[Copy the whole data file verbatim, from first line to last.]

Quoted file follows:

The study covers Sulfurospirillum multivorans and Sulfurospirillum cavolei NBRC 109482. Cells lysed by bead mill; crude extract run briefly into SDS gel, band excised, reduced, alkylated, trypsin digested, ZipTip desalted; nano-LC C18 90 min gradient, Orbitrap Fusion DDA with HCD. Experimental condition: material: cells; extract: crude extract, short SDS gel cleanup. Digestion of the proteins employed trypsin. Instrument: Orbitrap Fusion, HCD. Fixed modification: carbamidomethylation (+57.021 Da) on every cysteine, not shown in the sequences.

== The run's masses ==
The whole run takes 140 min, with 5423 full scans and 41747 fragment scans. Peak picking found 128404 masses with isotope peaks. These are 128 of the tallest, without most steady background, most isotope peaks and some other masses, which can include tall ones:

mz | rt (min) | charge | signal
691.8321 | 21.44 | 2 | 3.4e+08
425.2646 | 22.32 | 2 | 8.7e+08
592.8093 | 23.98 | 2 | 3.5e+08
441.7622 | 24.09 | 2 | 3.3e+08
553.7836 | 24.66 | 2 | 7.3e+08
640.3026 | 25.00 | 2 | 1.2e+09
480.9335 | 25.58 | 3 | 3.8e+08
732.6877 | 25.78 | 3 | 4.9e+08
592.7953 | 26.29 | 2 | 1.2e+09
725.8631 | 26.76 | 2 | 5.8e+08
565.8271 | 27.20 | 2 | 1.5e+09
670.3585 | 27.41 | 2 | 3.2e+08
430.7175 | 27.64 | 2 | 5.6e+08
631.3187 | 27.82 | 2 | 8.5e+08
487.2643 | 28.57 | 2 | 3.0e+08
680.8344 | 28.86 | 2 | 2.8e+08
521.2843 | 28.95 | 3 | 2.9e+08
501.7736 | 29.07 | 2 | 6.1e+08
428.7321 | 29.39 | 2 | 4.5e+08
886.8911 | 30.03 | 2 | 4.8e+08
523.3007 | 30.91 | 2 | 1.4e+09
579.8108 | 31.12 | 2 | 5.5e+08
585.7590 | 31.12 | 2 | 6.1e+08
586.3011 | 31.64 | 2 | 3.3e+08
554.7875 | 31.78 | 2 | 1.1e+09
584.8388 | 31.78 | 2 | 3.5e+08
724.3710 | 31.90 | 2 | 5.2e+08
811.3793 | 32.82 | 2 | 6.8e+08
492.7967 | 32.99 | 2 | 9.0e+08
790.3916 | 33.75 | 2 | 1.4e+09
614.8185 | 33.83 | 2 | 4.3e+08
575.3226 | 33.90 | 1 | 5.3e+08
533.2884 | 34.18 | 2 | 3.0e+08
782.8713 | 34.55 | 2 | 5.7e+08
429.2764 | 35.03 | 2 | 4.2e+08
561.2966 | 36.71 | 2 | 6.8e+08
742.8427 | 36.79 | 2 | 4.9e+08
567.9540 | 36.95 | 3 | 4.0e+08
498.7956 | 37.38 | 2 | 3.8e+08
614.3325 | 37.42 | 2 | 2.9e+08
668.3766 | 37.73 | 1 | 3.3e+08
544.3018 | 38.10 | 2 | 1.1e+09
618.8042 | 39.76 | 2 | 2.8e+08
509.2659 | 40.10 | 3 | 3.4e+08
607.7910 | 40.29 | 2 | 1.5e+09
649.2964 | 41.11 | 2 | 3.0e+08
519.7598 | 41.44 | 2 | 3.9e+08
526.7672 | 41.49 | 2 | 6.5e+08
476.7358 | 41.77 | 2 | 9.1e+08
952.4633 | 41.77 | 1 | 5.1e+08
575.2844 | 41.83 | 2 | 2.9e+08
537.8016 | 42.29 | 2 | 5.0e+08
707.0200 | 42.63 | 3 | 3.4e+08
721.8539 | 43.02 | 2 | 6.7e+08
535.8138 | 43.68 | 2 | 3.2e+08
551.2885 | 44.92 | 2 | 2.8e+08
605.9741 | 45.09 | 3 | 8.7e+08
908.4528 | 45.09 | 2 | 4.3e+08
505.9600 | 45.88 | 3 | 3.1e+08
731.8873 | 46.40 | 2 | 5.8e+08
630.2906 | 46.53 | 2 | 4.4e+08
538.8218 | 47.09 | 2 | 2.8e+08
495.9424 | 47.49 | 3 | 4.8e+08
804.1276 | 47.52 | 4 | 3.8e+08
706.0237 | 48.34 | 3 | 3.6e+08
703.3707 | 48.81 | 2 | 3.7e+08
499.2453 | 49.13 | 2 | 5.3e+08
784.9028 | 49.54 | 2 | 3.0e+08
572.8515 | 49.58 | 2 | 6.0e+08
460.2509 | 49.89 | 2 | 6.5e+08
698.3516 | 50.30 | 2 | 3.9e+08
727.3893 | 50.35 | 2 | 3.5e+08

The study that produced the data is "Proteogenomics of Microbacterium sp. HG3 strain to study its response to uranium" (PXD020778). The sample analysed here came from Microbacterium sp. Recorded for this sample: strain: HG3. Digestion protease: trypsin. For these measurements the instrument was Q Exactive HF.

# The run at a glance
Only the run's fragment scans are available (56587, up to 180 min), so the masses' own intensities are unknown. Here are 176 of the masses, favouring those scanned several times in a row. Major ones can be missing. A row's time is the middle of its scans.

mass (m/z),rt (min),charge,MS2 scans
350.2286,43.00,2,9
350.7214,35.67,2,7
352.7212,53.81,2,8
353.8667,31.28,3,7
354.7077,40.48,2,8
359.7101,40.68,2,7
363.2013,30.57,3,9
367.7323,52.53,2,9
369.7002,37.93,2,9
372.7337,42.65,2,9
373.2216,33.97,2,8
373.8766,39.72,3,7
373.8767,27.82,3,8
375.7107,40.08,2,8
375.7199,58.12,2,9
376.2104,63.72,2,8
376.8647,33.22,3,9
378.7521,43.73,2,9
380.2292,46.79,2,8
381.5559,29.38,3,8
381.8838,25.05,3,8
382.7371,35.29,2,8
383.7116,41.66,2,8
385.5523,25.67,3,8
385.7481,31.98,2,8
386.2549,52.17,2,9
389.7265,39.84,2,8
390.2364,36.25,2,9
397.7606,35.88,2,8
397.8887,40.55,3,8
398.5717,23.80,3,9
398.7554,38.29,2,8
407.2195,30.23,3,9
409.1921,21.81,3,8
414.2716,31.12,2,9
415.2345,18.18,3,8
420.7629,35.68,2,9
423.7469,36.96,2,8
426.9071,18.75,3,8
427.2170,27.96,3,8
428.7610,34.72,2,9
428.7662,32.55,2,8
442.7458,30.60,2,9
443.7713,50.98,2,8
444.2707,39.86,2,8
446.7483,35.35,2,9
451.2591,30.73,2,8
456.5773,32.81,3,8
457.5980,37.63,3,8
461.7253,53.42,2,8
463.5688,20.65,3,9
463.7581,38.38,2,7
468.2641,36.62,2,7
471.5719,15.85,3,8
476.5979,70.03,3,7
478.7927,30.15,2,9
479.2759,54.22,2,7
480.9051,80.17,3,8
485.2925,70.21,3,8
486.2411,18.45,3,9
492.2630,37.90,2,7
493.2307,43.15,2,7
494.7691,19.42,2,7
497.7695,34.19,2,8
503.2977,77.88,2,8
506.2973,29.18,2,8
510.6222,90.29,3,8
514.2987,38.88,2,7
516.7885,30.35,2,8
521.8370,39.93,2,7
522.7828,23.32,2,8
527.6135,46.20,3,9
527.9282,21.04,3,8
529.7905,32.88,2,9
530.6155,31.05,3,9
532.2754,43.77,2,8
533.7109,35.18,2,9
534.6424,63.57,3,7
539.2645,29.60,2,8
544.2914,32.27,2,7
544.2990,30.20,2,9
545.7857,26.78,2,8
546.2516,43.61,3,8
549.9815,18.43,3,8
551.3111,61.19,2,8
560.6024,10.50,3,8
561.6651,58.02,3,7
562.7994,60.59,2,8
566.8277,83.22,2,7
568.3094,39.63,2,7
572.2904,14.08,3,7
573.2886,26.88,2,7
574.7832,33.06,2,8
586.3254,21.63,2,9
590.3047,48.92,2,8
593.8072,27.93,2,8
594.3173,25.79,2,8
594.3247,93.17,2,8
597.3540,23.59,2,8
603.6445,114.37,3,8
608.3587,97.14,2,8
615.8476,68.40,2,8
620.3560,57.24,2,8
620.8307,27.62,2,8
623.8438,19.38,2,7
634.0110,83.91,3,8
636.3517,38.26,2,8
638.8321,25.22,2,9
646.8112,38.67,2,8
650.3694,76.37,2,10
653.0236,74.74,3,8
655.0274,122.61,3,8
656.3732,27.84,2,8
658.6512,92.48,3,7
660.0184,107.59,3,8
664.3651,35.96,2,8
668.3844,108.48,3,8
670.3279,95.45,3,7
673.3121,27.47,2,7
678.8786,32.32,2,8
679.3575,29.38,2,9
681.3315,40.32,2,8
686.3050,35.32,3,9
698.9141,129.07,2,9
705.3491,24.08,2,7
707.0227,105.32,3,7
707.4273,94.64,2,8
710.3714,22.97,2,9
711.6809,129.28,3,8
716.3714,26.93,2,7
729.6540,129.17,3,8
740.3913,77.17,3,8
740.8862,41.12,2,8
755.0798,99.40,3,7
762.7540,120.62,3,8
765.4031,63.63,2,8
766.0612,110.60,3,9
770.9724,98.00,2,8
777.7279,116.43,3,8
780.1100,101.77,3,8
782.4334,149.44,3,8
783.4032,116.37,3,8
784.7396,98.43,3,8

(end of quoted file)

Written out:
The study covers Sulfurospirillum multivorans and Sulfurospirillum cavolei NBRC 109482. Cells lysed by bead mill; crude extract run briefly into SDS gel, band excised, reduced, alkylated, trypsin digested, ZipTip desalted; nano-LC C18 90 min gradient, Orbitrap Fusion DDA with HCD. Experimental condition: material: cells; extract: crude extract, short SDS gel cleanup. Digestion of the proteins employed trypsin. Instrument: Orbitrap Fusion, HCD. Fixed modification: carbamidomethylation (+57.021 Da) on every cysteine, not shown in the sequences.

== The run's masses ==
The whole run takes 140 min, with 5423 full scans and 41747 fragment scans. Peak picking found 128404 masses with isotope peaks. These are 128 of the tallest, without most steady background, most isotope peaks and some other masses, which can include tall ones:

mz | rt (min) | charge | signal
691.8321 | 21.44 | 2 | 3.4e+08
425.2646 | 22.32 | 2 | 8.7e+08
592.8093 | 23.98 | 2 | 3.5e+08
441.7622 | 24.09 | 2 | 3.3e+08
553.7836 | 24.66 | 2 | 7.3e+08
640.3026 | 25.00 | 2 | 1.2e+09
480.9335 | 25.58 | 3 | 3.8e+08
732.6877 | 25.78 | 3 | 4.9e+08
592.7953 | 26.29 | 2 | 1.2e+09
725.8631 | 26.76 | 2 | 5.8e+08
565.8271 | 27.20 | 2 | 1.5e+09
670.3585 | 27.41 | 2 | 3.2e+08
430.7175 | 27.64 | 2 | 5.6e+08
631.3187 | 27.82 | 2 | 8.5e+08
487.2643 | 28.57 | 2 | 3.0e+08
680.8344 | 28.86 | 2 | 2.8e+08
521.2843 | 28.95 | 3 | 2.9e+08
501.7736 | 29.07 | 2 | 6.1e+08
428.7321 | 29.39 | 2 | 4.5e+08
886.8911 | 30.03 | 2 | 4.8e+08
523.3007 | 30.91 | 2 | 1.4e+09
579.8108 | 31.12 | 2 | 5.5e+08
585.7590 | 31.12 | 2 | 6.1e+08
586.3011 | 31.64 | 2 | 3.3e+08
554.7875 | 31.78 | 2 | 1.1e+09
584.8388 | 31.78 | 2 | 3.5e+08
724.3710 | 31.90 | 2 | 5.2e+08
811.3793 | 32.82 | 2 | 6.8e+08
492.7967 | 32.99 | 2 | 9.0e+08
790.3916 | 33.75 | 2 | 1.4e+09
614.8185 | 33.83 | 2 | 4.3e+08
575.3226 | 33.90 | 1 | 5.3e+08
533.2884 | 34.18 | 2 | 3.0e+08
782.8713 | 34.55 | 2 | 5.7e+08
429.2764 | 35.03 | 2 | 4.2e+08
561.2966 | 36.71 | 2 | 6.8e+08
742.8427 | 36.79 | 2 | 4.9e+08
567.9540 | 36.95 | 3 | 4.0e+08
498.7956 | 37.38 | 2 | 3.8e+08
614.3325 | 37.42 | 2 | 2.9e+08
668.3766 | 37.73 | 1 | 3.3e+08
544.3018 | 38.10 | 2 | 1.1e+09
618.8042 | 39.76 | 2 | 2.8e+08
509.2659 | 40.10 | 3 | 3.4e+08
607.7910 | 40.29 | 2 | 1.5e+09
649.2964 | 41.11 | 2 | 3.0e+08
519.7598 | 41.44 | 2 | 3.9e+08
526.7672 | 41.49 | 2 | 6.5e+08
476.7358 | 41.77 | 2 | 9.1e+08
952.4633 | 41.77 | 1 | 5.1e+08
575.2844 | 41.83 | 2 | 2.9e+08
537.8016 | 42.29 | 2 | 5.0e+08
707.0200 | 42.63 | 3 | 3.4e+08
721.8539 | 43.02 | 2 | 6.7e+08
535.8138 | 43.68 | 2 | 3.2e+08
551.2885 | 44.92 | 2 | 2.8e+08
605.9741 | 45.09 | 3 | 8.7e+08
908.4528 | 45.09 | 2 | 4.3e+08
505.9600 | 45.88 | 3 | 3.1e+08
731.8873 | 46.40 | 2 | 5.8e+08
630.2906 | 46.53 | 2 | 4.4e+08
538.8218 | 47.09 | 2 | 2.8e+08
495.9424 | 47.49 | 3 | 4.8e+08
804.1276 | 47.52 | 4 | 3.8e+08
706.0237 | 48.34 | 3 | 3.6e+08
703.3707 | 48.81 | 2 | 3.7e+08
499.2453 | 49.13 | 2 | 5.3e+08
784.9028 | 49.54 | 2 | 3.0e+08
572.8515 | 49.58 | 2 | 6.0e+08
460.2509 | 49.89 | 2 | 6.5e+08
698.3516 | 50.30 | 2 | 3.9e+08
727.3893 | 50.35 | 2 | 3.5e+08

The study that produced the data is "Proteogenomics of Microbacterium sp. HG3 strain to study its response to uranium" (PXD020778). The sample analysed here came from Microbacterium sp. Recorded for this sample: strain: HG3. Digestion protease: trypsin. For these measurements the instrument was Q Exactive HF.

# The run at a glance
Only the run's fragment scans are available (56587, up to 180 min), so the masses' own intensities are unknown. Here are 176 of the masses, favouring those scanned several times in a row. Major ones can be missing. A row's time is the middle of its scans.

mass (m/z),rt (min),charge,MS2 scans
350.2286,43.00,2,9
350.7214,35.67,2,7
352.7212,53.81,2,8
353.8667,31.28,3,7
354.7077,40.48,2,8
359.7101,40.68,2,7
363.2013,30.57,3,9
367.7323,52.53,2,9
369.7002,37.93,2,9
372.7337,42.65,2,9
373.2216,33.97,2,8
373.8766,39.72,3,7
373.8767,27.82,3,8
375.7107,40.08,2,8
375.7199,58.12,2,9
376.2104,63.72,2,8
376.8647,33.22,3,9
378.7521,43.73,2,9
380.2292,46.79,2,8
381.5559,29.38,3,8
381.8838,25.05,3,8
382.7371,35.29,2,8
383.7116,41.66,2,8
385.5523,25.67,3,8
385.7481,31.98,2,8
386.2549,52.17,2,9
389.7265,39.84,2,8
390.2364,36.25,2,9
397.7606,35.88,2,8
397.8887,40.55,3,8
398.5717,23.80,3,9
398.7554,38.29,2,8
407.2195,30.23,3,9
409.1921,21.81,3,8
414.2716,31.12,2,9
415.2345,18.18,3,8
420.7629,35.68,2,9
423.7469,36.96,2,8
426.9071,18.75,3,8
427.2170,27.96,3,8
428.7610,34.72,2,9
428.7662,32.55,2,8
442.7458,30.60,2,9
443.7713,50.98,2,8
444.2707,39.86,2,8
446.7483,35.35,2,9
451.2591,30.73,2,8
456.5773,32.81,3,8
457.5980,37.63,3,8
461.7253,53.42,2,8
463.5688,20.65,3,9
463.7581,38.38,2,7
468.2641,36.62,2,7
471.5719,15.85,3,8
476.5979,70.03,3,7
478.7927,30.15,2,9
479.2759,54.22,2,7
480.9051,80.17,3,8
485.2925,70.21,3,8
486.2411,18.45,3,9
492.2630,37.90,2,7
493.2307,43.15,2,7
494.7691,19.42,2,7
497.7695,34.19,2,8
503.2977,77.88,2,8
506.2973,29.18,2,8
510.6222,90.29,3,8
514.2987,38.88,2,7
516.7885,30.35,2,8
521.8370,39.93,2,7
522.7828,23.32,2,8
527.6135,46.20,3,9
527.9282,21.04,3,8
529.7905,32.88,2,9
530.6155,31.05,3,9
532.2754,43.77,2,8
533.7109,35.18,2,9
534.6424,63.57,3,7
539.2645,29.60,2,8
544.2914,32.27,2,7
544.2990,30.20,2,9
545.7857,26.78,2,8
546.2516,43.61,3,8
549.9815,18.43,3,8
551.3111,61.19,2,8
560.6024,10.50,3,8
561.6651,58.02,3,7
562.7994,60.59,2,8
566.8277,83.22,2,7
568.3094,39.63,2,7
572.2904,14.08,3,7
573.2886,26.88,2,7
574.7832,33.06,2,8
586.3254,21.63,2,9
590.3047,48.92,2,8
593.8072,27.93,2,8
594.3173,25.79,2,8
594.3247,93.17,2,8
597.3540,23.59,2,8
603.6445,114.37,3,8
608.3587,97.14,2,8
615.8476,68.40,2,8
620.3560,57.24,2,8
620.8307,27.62,2,8
623.8438,19.38,2,7
634.0110,83.91,3,8
636.3517,38.26,2,8
638.8321,25.22,2,9
646.8112,38.67,2,8
650.3694,76.37,2,10
653.0236,74.74,3,8
655.0274,122.61,3,8
656.3732,27.84,2,8
658.6512,92.48,3,7
660.0184,107.59,3,8
664.3651,35.96,2,8
668.3844,108.48,3,8
670.3279,95.45,3,7
673.3121,27.47,2,7
678.8786,32.32,2,8
679.3575,29.38,2,9
681.3315,40.32,2,8
686.3050,35.32,3,9
698.9141,129.07,2,9
705.3491,24.08,2,7
707.0227,105.32,3,7
707.4273,94.64,2,8
710.3714,22.97,2,9
711.6809,129.28,3,8
716.3714,26.93,2,7
729.6540,129.17,3,8
740.3913,77.17,3,8
740.8862,41.12,2,8
755.0798,99.40,3,7
762.7540,120.62,3,8
765.4031,63.63,2,8
766.0612,110.60,3,9
770.9724,98.00,2,8
777.7279,116.43,3,8
780.1100,101.77,3,8
782.4334,149.44,3,8
783.4032,116.37,3,8
784.7396,98.43,3,8